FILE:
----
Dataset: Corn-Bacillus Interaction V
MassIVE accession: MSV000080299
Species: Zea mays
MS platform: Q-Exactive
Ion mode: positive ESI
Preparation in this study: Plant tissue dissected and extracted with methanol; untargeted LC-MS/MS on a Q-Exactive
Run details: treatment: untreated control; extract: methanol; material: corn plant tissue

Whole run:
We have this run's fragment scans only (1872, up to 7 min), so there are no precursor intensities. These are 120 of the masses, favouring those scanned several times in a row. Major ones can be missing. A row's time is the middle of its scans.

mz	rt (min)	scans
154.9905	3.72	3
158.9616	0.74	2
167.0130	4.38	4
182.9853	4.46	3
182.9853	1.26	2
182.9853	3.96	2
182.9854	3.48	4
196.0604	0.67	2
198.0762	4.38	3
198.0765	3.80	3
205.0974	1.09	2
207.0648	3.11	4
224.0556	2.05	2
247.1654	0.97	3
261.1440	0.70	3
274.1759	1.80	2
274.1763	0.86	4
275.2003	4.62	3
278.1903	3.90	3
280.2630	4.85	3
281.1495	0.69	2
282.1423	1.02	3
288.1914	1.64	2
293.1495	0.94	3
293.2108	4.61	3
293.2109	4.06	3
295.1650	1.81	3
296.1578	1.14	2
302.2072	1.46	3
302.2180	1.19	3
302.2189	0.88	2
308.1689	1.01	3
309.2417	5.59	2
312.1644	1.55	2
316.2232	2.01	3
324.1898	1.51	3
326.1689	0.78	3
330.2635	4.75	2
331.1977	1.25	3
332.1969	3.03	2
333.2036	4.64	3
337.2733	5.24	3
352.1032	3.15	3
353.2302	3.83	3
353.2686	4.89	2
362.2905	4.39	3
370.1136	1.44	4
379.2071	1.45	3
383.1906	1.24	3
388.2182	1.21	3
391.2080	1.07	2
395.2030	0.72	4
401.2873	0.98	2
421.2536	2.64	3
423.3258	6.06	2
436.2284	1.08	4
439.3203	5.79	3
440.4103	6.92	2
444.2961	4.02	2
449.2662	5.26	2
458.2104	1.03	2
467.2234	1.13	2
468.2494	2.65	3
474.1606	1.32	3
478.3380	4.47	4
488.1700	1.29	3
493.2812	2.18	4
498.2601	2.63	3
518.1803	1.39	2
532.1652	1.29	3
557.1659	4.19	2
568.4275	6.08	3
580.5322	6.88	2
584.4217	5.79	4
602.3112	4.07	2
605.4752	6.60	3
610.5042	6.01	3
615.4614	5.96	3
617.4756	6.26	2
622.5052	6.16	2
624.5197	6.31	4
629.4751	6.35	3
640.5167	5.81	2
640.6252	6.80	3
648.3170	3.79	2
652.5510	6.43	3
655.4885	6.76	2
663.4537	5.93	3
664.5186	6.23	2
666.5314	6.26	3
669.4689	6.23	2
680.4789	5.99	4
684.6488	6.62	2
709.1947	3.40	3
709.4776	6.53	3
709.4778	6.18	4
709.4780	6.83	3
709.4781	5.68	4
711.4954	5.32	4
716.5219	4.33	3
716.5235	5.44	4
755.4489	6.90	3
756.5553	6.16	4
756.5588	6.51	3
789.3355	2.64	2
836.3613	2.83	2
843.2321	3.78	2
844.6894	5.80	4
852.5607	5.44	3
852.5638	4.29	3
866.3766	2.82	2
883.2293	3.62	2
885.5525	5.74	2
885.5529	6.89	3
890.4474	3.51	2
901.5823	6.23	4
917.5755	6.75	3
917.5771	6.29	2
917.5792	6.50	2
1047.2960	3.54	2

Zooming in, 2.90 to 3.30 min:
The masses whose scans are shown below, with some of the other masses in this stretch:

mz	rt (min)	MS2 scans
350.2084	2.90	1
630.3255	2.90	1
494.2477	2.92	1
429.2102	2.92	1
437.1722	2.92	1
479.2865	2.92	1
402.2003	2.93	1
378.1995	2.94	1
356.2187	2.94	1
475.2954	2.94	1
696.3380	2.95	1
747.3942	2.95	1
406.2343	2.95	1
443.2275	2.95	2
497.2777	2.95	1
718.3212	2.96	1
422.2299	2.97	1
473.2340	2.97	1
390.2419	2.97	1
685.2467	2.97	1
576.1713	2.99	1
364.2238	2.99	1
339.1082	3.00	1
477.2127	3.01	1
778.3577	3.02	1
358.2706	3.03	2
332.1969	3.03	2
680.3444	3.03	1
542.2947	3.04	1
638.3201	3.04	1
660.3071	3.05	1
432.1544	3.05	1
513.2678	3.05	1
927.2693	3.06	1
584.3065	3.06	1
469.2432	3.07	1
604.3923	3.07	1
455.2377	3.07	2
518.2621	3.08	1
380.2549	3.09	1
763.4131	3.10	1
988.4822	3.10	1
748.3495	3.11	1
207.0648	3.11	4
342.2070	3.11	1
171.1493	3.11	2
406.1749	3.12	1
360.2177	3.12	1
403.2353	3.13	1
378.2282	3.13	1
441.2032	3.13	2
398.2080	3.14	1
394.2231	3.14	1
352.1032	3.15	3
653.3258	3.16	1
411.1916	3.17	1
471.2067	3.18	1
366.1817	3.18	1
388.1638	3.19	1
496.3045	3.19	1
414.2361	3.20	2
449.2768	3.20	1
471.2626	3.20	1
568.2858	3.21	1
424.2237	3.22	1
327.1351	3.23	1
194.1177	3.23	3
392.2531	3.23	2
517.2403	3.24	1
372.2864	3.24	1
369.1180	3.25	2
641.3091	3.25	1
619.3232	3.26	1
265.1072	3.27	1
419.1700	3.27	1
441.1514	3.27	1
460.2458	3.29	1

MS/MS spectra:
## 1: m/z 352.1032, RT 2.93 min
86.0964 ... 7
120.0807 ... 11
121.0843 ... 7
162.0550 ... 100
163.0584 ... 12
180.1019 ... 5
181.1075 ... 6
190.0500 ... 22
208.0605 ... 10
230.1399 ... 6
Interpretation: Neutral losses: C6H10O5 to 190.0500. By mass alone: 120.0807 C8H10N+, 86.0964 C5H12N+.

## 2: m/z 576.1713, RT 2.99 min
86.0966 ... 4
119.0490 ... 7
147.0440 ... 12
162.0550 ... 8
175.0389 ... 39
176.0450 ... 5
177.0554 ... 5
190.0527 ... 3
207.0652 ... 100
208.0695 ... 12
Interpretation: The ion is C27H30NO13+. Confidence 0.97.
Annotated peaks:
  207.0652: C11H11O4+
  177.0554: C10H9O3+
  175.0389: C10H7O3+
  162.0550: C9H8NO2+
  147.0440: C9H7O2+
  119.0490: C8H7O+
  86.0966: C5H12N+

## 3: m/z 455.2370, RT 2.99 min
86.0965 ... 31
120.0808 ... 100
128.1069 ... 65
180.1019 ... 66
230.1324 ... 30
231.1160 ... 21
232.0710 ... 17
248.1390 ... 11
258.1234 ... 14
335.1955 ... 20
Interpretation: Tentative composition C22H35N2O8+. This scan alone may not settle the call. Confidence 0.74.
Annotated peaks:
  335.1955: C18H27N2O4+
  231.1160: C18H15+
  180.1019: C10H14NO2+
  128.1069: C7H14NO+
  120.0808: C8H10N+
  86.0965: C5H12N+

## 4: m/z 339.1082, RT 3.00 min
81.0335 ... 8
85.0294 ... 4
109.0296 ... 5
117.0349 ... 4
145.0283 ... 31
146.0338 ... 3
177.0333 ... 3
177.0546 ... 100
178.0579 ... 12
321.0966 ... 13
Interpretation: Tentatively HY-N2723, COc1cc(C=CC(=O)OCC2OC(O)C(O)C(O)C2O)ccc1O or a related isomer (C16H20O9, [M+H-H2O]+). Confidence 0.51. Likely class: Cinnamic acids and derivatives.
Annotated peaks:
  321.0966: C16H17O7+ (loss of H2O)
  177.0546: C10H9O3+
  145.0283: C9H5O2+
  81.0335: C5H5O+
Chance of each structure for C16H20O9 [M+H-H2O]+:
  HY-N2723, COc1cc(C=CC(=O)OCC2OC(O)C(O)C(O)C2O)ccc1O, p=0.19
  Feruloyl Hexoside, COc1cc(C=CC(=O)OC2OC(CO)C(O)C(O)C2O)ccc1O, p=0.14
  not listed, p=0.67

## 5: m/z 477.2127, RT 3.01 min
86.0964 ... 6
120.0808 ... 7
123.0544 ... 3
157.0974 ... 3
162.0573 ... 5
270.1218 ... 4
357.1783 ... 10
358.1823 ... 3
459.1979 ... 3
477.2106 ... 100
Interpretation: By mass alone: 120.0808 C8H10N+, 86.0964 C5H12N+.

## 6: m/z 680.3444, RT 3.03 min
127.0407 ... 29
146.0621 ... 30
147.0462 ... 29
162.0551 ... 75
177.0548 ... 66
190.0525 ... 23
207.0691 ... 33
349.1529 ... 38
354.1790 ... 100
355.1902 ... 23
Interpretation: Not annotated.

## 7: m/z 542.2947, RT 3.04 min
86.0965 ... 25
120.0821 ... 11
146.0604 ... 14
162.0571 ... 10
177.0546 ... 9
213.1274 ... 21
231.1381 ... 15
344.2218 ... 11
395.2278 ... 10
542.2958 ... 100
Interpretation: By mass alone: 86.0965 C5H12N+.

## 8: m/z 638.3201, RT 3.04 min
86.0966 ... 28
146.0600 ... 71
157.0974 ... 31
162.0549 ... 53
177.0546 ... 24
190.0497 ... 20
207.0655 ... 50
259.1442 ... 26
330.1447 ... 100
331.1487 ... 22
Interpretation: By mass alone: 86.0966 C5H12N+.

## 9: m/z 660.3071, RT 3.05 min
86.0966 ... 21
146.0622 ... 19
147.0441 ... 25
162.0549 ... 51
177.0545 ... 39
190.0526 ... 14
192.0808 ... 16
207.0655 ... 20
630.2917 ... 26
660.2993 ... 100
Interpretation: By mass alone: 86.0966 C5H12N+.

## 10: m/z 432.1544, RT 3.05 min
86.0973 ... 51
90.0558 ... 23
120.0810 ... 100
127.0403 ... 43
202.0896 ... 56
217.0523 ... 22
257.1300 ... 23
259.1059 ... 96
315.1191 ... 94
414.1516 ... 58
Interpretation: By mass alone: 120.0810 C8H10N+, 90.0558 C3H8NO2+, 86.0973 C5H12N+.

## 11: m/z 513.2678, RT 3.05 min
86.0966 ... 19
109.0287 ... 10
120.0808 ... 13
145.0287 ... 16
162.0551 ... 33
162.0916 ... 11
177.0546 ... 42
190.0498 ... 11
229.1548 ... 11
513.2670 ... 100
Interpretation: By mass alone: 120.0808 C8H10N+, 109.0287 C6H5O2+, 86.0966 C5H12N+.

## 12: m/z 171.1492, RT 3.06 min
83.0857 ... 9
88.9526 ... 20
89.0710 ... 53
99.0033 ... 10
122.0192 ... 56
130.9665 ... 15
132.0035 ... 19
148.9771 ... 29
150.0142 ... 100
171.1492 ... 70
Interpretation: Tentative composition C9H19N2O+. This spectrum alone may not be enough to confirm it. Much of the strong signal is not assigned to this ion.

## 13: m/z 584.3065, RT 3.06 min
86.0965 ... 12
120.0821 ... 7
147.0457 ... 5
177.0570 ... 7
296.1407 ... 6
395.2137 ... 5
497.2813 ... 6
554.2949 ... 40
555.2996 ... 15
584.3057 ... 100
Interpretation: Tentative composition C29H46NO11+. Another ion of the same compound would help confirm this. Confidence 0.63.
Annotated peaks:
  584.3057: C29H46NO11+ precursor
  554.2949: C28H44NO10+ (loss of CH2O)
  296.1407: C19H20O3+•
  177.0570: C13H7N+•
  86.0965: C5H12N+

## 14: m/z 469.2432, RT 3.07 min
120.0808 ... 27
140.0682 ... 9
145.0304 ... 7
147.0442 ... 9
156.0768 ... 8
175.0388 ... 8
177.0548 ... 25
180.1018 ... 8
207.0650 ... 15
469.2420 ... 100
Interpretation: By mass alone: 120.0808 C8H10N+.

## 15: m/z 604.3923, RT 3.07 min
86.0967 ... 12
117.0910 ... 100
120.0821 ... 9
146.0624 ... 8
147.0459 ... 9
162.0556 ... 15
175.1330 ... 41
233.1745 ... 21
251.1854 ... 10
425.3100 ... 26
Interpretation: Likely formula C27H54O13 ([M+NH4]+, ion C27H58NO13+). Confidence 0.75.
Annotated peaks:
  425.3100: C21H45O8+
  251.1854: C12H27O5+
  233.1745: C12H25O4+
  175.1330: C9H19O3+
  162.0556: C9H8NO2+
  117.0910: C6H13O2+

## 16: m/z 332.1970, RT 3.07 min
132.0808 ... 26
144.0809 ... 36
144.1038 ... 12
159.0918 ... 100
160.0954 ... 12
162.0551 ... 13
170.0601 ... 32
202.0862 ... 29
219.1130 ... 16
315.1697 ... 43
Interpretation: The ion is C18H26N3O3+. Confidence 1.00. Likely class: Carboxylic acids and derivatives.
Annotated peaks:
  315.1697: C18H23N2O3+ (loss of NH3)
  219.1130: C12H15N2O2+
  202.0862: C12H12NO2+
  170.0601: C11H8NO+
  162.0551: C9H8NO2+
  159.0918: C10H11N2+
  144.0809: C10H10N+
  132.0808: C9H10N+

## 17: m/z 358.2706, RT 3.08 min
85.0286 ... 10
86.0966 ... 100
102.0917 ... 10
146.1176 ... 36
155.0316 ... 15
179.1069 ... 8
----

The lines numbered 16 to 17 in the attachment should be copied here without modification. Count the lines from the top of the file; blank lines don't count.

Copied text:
182.9853	3.96	2
182.9854	3.48	4